Our drive from PaP to Leogane when we arrived was not as emotionally draining as it was the first time we went, but it was traffic heavy, as..I guess..it always is. Bumper to bumper…hot…bumpy roads…bodies and luggage smushed into a tiny car…watching people live their lives around you, as you sit and wait to crawl forward a few inches. Many times I thought we’d be better off walking…like in the opening scene of Office Space. But then the sun would hit me, and I would be thankful we at least had some shade.

At one point while we were sitting in traffic, it seemed as though the cars in front of us were finally gonna move forward a bit, so our driver got a little anxious and moved forward before the car in front of him did. The left front portion of our car hit the right back portion of the car in front of us…I guess to our left…it’s hard to tell when lanes don’t exist!
Abby and Adri and I looked at each other…”now what?” Our driver got out to survey the damage, the other driver got out to do the same. Meanwhile, everyone else was still waiting for traffic to move forward, so no disruption was caused by this inspection (in case you were freaking out about that). Both drivers took a look at their cars, didn’t even look at each other, and then got back in to their respective vehicles. It was literally less than five seconds.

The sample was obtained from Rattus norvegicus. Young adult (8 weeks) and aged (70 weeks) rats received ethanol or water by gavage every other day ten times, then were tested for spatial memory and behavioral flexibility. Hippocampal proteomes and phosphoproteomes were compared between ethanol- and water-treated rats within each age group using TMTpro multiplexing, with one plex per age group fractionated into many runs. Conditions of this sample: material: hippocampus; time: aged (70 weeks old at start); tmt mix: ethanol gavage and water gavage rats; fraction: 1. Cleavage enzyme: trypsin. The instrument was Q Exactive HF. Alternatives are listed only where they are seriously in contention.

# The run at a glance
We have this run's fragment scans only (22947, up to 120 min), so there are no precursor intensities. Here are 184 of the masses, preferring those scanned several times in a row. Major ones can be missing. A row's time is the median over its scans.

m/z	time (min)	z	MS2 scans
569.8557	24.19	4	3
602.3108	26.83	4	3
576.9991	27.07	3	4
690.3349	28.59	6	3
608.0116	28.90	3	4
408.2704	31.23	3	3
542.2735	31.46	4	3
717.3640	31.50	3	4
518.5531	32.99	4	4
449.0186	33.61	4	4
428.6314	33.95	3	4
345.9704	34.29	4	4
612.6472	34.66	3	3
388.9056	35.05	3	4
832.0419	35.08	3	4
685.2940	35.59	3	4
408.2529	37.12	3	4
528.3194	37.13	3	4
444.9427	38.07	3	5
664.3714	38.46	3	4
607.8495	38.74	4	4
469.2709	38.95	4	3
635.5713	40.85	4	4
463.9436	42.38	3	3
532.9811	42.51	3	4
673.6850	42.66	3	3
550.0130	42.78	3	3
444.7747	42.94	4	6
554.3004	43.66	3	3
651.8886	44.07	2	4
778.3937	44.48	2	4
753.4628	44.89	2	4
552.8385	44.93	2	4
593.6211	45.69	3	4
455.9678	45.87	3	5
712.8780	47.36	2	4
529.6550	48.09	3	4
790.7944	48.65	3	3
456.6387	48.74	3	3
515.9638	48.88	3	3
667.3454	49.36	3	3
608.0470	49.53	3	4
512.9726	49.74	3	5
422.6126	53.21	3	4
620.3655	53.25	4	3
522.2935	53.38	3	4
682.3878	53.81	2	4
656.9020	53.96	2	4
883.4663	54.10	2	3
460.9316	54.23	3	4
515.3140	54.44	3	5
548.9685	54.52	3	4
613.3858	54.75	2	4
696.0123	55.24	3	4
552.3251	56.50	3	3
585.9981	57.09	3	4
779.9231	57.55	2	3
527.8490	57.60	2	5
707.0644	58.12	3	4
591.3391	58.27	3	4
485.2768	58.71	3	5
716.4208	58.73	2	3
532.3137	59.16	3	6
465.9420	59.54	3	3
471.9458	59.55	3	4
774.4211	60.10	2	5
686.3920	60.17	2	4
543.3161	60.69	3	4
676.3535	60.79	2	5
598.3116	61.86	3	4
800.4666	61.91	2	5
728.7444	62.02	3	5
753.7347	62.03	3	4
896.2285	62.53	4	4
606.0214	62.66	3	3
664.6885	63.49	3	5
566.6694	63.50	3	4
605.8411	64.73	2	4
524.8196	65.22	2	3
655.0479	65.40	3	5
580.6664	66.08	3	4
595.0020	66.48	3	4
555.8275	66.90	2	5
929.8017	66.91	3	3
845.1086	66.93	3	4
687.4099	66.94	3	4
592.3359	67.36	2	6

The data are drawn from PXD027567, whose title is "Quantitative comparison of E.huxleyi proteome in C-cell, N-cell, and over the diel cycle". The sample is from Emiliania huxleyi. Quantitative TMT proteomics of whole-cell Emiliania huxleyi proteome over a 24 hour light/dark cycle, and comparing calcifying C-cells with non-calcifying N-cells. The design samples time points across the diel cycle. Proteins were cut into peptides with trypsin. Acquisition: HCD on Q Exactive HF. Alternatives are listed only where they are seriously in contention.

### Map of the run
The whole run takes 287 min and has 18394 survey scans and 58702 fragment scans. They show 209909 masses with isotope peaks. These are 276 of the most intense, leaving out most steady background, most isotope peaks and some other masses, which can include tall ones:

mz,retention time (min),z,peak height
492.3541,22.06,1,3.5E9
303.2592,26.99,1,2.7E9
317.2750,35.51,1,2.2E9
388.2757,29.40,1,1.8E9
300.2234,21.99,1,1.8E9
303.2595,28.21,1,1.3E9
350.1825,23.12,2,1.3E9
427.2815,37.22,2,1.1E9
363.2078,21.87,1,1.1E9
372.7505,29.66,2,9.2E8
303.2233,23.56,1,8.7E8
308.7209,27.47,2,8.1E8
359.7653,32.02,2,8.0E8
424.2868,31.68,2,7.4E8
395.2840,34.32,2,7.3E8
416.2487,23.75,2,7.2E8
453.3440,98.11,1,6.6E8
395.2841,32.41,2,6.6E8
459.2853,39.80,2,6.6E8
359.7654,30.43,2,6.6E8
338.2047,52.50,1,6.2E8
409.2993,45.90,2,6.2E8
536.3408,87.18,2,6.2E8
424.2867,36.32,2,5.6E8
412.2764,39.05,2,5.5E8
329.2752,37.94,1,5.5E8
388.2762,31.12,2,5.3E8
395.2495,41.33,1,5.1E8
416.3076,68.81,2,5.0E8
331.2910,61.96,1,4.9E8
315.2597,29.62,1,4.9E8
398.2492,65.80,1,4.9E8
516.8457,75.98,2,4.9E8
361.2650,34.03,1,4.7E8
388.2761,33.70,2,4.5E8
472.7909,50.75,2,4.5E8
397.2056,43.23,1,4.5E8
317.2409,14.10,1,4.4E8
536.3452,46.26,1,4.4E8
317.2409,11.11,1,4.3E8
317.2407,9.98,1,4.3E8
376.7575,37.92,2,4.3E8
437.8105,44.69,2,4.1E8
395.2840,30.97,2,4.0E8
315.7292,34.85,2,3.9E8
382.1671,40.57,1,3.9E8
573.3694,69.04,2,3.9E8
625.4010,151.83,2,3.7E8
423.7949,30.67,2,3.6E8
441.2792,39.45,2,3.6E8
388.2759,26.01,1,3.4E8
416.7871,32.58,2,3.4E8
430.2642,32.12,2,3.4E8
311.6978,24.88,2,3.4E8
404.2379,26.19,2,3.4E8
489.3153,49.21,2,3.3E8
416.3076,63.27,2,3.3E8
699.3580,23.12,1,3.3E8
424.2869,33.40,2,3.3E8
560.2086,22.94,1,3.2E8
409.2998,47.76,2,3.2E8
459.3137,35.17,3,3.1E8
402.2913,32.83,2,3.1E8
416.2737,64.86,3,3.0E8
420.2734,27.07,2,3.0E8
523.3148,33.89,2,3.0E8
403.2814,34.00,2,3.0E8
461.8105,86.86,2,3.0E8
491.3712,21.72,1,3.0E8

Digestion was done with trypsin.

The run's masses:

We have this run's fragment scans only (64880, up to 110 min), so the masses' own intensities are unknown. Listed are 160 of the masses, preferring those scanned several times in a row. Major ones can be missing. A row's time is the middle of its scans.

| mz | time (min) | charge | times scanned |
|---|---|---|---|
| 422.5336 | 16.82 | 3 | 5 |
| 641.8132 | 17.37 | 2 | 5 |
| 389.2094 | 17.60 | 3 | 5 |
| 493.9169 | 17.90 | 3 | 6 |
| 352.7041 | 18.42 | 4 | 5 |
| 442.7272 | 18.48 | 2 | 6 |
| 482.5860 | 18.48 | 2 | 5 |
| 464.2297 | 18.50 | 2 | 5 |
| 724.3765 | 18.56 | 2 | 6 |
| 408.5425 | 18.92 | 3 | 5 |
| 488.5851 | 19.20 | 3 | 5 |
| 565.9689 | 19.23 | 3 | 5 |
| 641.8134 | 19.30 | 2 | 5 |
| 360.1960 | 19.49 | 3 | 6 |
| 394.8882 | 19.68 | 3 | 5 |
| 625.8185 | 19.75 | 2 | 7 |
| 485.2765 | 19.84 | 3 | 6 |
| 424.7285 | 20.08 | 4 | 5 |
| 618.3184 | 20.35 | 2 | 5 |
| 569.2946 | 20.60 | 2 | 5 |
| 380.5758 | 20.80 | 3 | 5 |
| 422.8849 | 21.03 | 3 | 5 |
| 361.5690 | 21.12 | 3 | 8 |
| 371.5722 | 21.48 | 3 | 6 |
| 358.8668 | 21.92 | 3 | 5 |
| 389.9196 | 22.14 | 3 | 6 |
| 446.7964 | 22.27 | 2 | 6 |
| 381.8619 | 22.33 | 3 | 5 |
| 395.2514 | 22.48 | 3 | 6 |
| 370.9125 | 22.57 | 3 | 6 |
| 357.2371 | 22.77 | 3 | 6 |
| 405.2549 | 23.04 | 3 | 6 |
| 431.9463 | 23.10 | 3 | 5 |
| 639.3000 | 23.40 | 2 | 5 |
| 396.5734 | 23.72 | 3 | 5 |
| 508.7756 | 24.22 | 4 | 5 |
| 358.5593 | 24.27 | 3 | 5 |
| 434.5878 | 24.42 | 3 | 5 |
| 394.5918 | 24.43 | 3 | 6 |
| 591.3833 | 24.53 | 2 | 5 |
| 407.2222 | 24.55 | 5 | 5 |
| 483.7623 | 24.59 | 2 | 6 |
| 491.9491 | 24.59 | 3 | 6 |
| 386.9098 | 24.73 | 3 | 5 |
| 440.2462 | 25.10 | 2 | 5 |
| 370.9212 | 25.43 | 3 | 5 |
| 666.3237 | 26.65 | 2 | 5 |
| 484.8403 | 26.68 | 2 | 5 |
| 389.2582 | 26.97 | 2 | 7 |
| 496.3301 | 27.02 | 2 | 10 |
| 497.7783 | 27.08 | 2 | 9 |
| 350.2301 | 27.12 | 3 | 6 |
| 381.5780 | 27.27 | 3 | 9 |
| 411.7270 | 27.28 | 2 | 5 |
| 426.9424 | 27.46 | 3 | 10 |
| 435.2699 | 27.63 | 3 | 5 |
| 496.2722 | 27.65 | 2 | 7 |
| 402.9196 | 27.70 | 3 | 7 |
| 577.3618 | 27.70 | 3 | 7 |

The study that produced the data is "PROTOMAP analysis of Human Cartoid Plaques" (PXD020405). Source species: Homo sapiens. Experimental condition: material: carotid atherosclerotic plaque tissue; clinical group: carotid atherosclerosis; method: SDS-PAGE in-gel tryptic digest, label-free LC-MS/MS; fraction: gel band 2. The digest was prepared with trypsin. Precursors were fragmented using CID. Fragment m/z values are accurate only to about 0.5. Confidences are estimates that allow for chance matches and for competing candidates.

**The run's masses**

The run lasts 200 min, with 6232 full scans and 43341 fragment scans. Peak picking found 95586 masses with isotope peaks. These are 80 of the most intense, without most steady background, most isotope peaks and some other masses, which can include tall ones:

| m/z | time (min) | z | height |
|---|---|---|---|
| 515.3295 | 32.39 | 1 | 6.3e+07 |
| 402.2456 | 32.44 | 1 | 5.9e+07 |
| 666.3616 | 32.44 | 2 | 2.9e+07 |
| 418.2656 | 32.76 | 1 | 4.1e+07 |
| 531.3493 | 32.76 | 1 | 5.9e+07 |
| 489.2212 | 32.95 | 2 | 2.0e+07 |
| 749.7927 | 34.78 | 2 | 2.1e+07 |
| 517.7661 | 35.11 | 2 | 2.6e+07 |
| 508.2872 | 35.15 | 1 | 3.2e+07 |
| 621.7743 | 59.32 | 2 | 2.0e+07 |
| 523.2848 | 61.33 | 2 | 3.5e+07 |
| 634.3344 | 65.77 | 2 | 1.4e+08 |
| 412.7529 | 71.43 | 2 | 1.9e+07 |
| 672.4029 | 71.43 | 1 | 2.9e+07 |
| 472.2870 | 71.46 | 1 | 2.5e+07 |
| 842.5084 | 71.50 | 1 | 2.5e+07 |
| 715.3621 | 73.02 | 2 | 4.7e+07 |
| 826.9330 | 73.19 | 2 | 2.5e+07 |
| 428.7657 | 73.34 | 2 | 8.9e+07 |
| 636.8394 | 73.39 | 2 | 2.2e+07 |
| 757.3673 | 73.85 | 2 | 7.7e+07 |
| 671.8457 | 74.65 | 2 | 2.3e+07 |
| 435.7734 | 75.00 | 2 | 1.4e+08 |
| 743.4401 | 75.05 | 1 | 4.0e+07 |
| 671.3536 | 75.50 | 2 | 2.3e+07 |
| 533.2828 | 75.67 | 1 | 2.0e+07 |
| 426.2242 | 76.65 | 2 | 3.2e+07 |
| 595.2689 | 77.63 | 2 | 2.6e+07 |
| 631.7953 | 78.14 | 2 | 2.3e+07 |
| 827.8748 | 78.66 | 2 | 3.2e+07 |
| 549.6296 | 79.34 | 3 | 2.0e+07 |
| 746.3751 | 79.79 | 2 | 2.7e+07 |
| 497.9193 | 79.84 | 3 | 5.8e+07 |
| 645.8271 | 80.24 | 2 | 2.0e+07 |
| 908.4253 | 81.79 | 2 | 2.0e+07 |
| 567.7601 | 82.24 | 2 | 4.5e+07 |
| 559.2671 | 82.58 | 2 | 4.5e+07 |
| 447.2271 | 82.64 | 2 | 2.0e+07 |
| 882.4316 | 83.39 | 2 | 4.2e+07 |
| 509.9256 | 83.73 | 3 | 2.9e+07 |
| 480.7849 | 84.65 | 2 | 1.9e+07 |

There was no anger, no screaming, no talk about insurance coverage, no exchange of information, no insults. Nothing.
In my opinion, there was simply an understanding that “shit happens.” In Haiti, cars are cars. For the majority of Haitians, they are a mode of transportation, not a demonstration of how much you make a year, or how much money your parents have. The cars probably get more beat up by the potholes in the streets than any damage cars make to each other anyway.
Even though it was a five second interaction, I loved what it stood for (again, in my opinion…who knows what the reality is): as long as my car is fine, and I can still get these people to their destination where they will pay me, what’s a scratch on the car? The car still runs, my life goes on. At that moment I had to laugh at how different this interaction would have been in the US: can you imagine an Orange County soccer mom who just got her bumper gently tapped by someone else? Yeah, I’m speaking in generalizations here, but I feel like the concern would have been on the scratch, and not the greater picture: nothing really happened.
Unrelated car troubles on our way in. Unbeknownst to us at the time,
Kisa, Mikey B. and Diego were all in that pickup :)
While I’m at it, there was also that time in Haiti when we ate at MaSaJe for Adri’s birthday…and Mike’s pizza had mold on it. The fries were delicious though!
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